Monday, September 15, 2008

The Legacy of Bolewa

Below is the first draft of my first novel. It is a story about identity in Nigeria, two lovers caught beween Christianity and Islam, between the cultural identities of Northern Nigeria and Central Nigeria and also between the contrary political forces {integrative and disintegrative} of their parents. It is a novel about seeking out higher ground in order to resolve contradictions. Do enjoy, comments are welcome!

A week after his fiancĂ©e left him, Faruk Ibrahim’s Toyota torqued a steady seventy on the dusty tracks of Nigeria’s northeast highway. It was about five months after General Hassan Abba’s coup d’etat and twenty-two years to the day he first fled the little town of Bolewa where he was born – Bolewa, to which he was now headed. The savannah sun bared its vexation on the white Corolla and not for the first time Faruk wondered why he had not fixed the broken air conditioner, for even with both windows wound down, he sweated like a man afraid. That morning, years ago, Faruk Ibrahim was only vaguely aware that the maelstrom of contrary winds swirled increasingly desperately around him.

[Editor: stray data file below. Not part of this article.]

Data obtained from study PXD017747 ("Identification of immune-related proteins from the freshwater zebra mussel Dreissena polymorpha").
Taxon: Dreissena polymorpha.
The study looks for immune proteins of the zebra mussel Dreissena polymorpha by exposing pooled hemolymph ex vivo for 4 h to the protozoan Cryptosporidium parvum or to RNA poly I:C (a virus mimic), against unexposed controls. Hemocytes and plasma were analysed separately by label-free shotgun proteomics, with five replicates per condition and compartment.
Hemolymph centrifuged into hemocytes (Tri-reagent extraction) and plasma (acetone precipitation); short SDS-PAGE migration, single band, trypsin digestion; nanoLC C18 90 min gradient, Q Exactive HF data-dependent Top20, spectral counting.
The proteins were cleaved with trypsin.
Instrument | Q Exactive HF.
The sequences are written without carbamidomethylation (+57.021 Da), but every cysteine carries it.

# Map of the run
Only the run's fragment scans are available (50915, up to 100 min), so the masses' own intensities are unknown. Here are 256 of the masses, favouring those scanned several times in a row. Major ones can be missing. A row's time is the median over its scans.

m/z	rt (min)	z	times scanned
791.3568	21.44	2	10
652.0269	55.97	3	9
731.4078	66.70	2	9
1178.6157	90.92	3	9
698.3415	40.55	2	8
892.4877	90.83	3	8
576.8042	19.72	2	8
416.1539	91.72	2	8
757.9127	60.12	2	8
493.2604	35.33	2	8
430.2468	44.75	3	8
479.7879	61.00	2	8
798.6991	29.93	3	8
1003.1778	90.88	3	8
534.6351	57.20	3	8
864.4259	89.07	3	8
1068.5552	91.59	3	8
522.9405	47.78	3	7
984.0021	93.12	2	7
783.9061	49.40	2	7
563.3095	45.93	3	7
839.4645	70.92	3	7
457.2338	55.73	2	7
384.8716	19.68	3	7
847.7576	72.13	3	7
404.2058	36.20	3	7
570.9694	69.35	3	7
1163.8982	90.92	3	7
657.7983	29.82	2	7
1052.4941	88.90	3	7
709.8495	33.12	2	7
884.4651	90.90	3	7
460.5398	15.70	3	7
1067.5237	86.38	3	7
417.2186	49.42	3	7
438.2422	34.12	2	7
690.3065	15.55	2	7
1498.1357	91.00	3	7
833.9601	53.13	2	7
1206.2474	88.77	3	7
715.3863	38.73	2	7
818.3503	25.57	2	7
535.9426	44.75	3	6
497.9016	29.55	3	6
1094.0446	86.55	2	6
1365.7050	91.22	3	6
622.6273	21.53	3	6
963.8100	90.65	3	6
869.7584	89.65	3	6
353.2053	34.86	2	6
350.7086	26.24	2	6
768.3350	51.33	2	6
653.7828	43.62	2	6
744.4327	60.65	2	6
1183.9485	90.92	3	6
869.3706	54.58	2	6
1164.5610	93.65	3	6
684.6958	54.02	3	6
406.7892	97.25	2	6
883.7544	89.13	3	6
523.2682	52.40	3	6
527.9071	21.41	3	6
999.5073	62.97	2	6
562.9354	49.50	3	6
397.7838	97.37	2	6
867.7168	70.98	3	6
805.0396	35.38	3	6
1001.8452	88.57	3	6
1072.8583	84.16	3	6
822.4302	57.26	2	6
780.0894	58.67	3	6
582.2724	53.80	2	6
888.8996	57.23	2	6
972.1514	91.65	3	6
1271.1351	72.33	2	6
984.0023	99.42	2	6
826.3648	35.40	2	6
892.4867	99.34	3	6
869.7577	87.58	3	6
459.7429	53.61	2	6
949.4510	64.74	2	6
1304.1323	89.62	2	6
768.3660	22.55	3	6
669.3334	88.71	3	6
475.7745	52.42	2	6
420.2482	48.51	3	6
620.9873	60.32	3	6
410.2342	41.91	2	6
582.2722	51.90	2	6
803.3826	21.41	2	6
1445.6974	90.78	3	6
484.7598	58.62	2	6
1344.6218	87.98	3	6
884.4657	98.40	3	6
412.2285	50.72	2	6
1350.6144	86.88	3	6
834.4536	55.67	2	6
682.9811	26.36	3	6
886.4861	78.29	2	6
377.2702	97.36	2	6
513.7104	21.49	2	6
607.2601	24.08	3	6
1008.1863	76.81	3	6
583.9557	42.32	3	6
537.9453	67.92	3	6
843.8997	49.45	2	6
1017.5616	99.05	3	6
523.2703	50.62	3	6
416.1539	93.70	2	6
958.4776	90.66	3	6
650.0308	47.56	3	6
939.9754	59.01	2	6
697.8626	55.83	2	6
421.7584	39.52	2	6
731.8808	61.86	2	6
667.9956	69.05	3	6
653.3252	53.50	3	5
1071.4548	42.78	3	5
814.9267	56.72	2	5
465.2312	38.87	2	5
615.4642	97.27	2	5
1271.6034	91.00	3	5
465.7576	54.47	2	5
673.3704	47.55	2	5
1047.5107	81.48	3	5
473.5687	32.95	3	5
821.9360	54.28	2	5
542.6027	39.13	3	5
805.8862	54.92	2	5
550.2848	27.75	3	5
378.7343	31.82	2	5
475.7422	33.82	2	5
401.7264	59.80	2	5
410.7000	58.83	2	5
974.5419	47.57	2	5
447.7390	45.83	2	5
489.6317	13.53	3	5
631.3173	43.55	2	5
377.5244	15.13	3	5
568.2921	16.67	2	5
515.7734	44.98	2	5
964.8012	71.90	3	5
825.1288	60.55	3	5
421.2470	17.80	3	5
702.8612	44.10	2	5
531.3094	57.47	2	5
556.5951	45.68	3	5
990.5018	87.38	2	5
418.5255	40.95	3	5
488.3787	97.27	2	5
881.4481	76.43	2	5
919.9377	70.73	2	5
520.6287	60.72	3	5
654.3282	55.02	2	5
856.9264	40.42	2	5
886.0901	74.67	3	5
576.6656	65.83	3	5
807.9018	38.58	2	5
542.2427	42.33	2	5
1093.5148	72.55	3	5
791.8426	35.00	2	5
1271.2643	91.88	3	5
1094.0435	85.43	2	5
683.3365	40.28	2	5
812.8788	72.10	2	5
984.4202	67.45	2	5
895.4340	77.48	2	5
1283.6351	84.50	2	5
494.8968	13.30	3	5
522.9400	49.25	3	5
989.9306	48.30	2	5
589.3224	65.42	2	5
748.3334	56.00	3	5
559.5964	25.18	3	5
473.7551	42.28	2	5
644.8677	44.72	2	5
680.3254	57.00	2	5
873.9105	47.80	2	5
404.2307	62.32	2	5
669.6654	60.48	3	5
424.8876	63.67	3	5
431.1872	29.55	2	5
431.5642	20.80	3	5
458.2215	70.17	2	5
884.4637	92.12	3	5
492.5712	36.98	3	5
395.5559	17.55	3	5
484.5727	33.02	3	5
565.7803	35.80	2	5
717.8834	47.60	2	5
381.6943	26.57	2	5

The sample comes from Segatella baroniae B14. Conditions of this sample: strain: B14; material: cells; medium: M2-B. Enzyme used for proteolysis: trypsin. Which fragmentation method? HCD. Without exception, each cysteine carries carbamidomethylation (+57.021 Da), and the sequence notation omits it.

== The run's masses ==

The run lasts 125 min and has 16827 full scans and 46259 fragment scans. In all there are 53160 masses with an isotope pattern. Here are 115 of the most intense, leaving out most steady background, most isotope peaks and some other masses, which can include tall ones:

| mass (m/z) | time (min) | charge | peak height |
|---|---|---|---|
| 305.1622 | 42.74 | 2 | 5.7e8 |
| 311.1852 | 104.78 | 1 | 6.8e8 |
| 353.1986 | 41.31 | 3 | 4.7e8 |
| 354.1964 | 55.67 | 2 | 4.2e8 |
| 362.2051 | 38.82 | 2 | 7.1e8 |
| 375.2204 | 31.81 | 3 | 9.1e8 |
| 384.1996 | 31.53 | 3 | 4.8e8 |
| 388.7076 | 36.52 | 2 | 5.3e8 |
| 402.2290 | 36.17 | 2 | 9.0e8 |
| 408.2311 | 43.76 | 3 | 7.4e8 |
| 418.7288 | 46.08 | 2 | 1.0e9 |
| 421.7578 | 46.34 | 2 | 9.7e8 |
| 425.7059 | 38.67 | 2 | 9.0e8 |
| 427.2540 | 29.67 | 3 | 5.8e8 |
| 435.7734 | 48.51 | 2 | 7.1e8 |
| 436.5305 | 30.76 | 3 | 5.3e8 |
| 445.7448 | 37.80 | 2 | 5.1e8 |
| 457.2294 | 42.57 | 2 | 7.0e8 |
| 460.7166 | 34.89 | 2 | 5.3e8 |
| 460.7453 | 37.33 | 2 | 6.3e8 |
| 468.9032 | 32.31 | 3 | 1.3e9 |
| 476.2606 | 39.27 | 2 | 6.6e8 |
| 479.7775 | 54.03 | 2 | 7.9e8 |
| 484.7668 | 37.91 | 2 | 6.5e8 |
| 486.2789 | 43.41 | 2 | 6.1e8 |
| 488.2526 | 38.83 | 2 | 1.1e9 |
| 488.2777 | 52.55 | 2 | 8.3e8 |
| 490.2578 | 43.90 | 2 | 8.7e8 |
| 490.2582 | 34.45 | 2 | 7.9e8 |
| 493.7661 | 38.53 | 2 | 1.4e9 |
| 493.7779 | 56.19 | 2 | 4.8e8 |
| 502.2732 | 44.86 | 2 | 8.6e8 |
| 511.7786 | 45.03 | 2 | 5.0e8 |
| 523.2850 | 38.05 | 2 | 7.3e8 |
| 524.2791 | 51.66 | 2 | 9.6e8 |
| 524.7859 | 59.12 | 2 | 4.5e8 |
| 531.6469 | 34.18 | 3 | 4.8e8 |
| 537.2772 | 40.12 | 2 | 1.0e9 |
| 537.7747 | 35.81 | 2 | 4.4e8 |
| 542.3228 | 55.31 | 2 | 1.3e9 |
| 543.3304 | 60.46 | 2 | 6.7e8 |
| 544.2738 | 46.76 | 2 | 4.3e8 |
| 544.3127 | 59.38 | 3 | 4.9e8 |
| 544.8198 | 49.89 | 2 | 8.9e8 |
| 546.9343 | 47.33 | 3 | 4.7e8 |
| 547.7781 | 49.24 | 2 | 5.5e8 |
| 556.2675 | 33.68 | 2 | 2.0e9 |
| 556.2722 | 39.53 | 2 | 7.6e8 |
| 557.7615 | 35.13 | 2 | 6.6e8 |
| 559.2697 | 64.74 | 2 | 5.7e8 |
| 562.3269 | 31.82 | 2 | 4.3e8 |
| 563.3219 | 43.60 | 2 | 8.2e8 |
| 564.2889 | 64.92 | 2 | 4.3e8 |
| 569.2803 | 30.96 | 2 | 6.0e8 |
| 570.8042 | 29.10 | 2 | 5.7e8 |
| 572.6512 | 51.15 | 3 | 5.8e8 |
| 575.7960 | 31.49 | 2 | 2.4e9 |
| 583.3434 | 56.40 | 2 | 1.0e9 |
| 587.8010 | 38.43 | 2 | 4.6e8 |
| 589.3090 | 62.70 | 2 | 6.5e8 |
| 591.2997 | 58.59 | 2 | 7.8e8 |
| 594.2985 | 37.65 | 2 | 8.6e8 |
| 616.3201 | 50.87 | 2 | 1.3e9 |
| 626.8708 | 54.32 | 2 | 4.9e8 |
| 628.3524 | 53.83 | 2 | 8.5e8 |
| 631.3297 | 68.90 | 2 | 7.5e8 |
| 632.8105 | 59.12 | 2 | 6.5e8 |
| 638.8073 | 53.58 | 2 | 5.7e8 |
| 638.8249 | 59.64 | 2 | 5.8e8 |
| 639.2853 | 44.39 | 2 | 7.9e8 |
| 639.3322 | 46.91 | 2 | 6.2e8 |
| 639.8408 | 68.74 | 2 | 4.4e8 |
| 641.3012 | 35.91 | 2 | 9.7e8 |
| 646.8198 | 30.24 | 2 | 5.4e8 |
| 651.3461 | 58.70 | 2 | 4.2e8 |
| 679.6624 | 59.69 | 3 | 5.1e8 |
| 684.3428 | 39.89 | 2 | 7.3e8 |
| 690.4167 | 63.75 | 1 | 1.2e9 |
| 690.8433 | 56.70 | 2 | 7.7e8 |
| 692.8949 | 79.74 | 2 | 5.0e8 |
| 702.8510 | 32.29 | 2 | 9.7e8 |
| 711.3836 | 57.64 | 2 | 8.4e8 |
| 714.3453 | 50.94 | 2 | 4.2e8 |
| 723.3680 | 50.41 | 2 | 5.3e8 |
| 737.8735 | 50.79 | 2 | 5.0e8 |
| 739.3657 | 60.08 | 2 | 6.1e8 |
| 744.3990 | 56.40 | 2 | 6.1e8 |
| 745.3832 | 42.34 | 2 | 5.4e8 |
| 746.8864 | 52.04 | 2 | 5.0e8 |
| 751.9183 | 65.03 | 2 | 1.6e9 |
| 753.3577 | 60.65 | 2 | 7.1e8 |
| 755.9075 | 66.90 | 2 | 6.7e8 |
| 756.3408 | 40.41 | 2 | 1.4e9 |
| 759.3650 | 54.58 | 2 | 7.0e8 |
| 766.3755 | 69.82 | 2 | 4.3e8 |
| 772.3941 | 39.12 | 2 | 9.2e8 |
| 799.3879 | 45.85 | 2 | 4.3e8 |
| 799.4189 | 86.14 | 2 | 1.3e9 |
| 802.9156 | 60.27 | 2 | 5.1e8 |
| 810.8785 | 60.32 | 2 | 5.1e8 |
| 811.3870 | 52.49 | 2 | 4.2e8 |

In the coming months, it was all to come to a head, unimpeded, like a sudden dust storm billowing from the Sahara.

The toilsome journey wound on and on, passing towns no larger than suburbs of Jos City in the central Nigerian plateau from where he was coming. The car’s sedate speed did not compensate the sweltering air and he thought not for the last time that he should have fixed the car’s broken air conditioning. The roads weren’t always good either and sometimes they ceased altogether, becoming long patches of dry, powdery, russet-brown dust.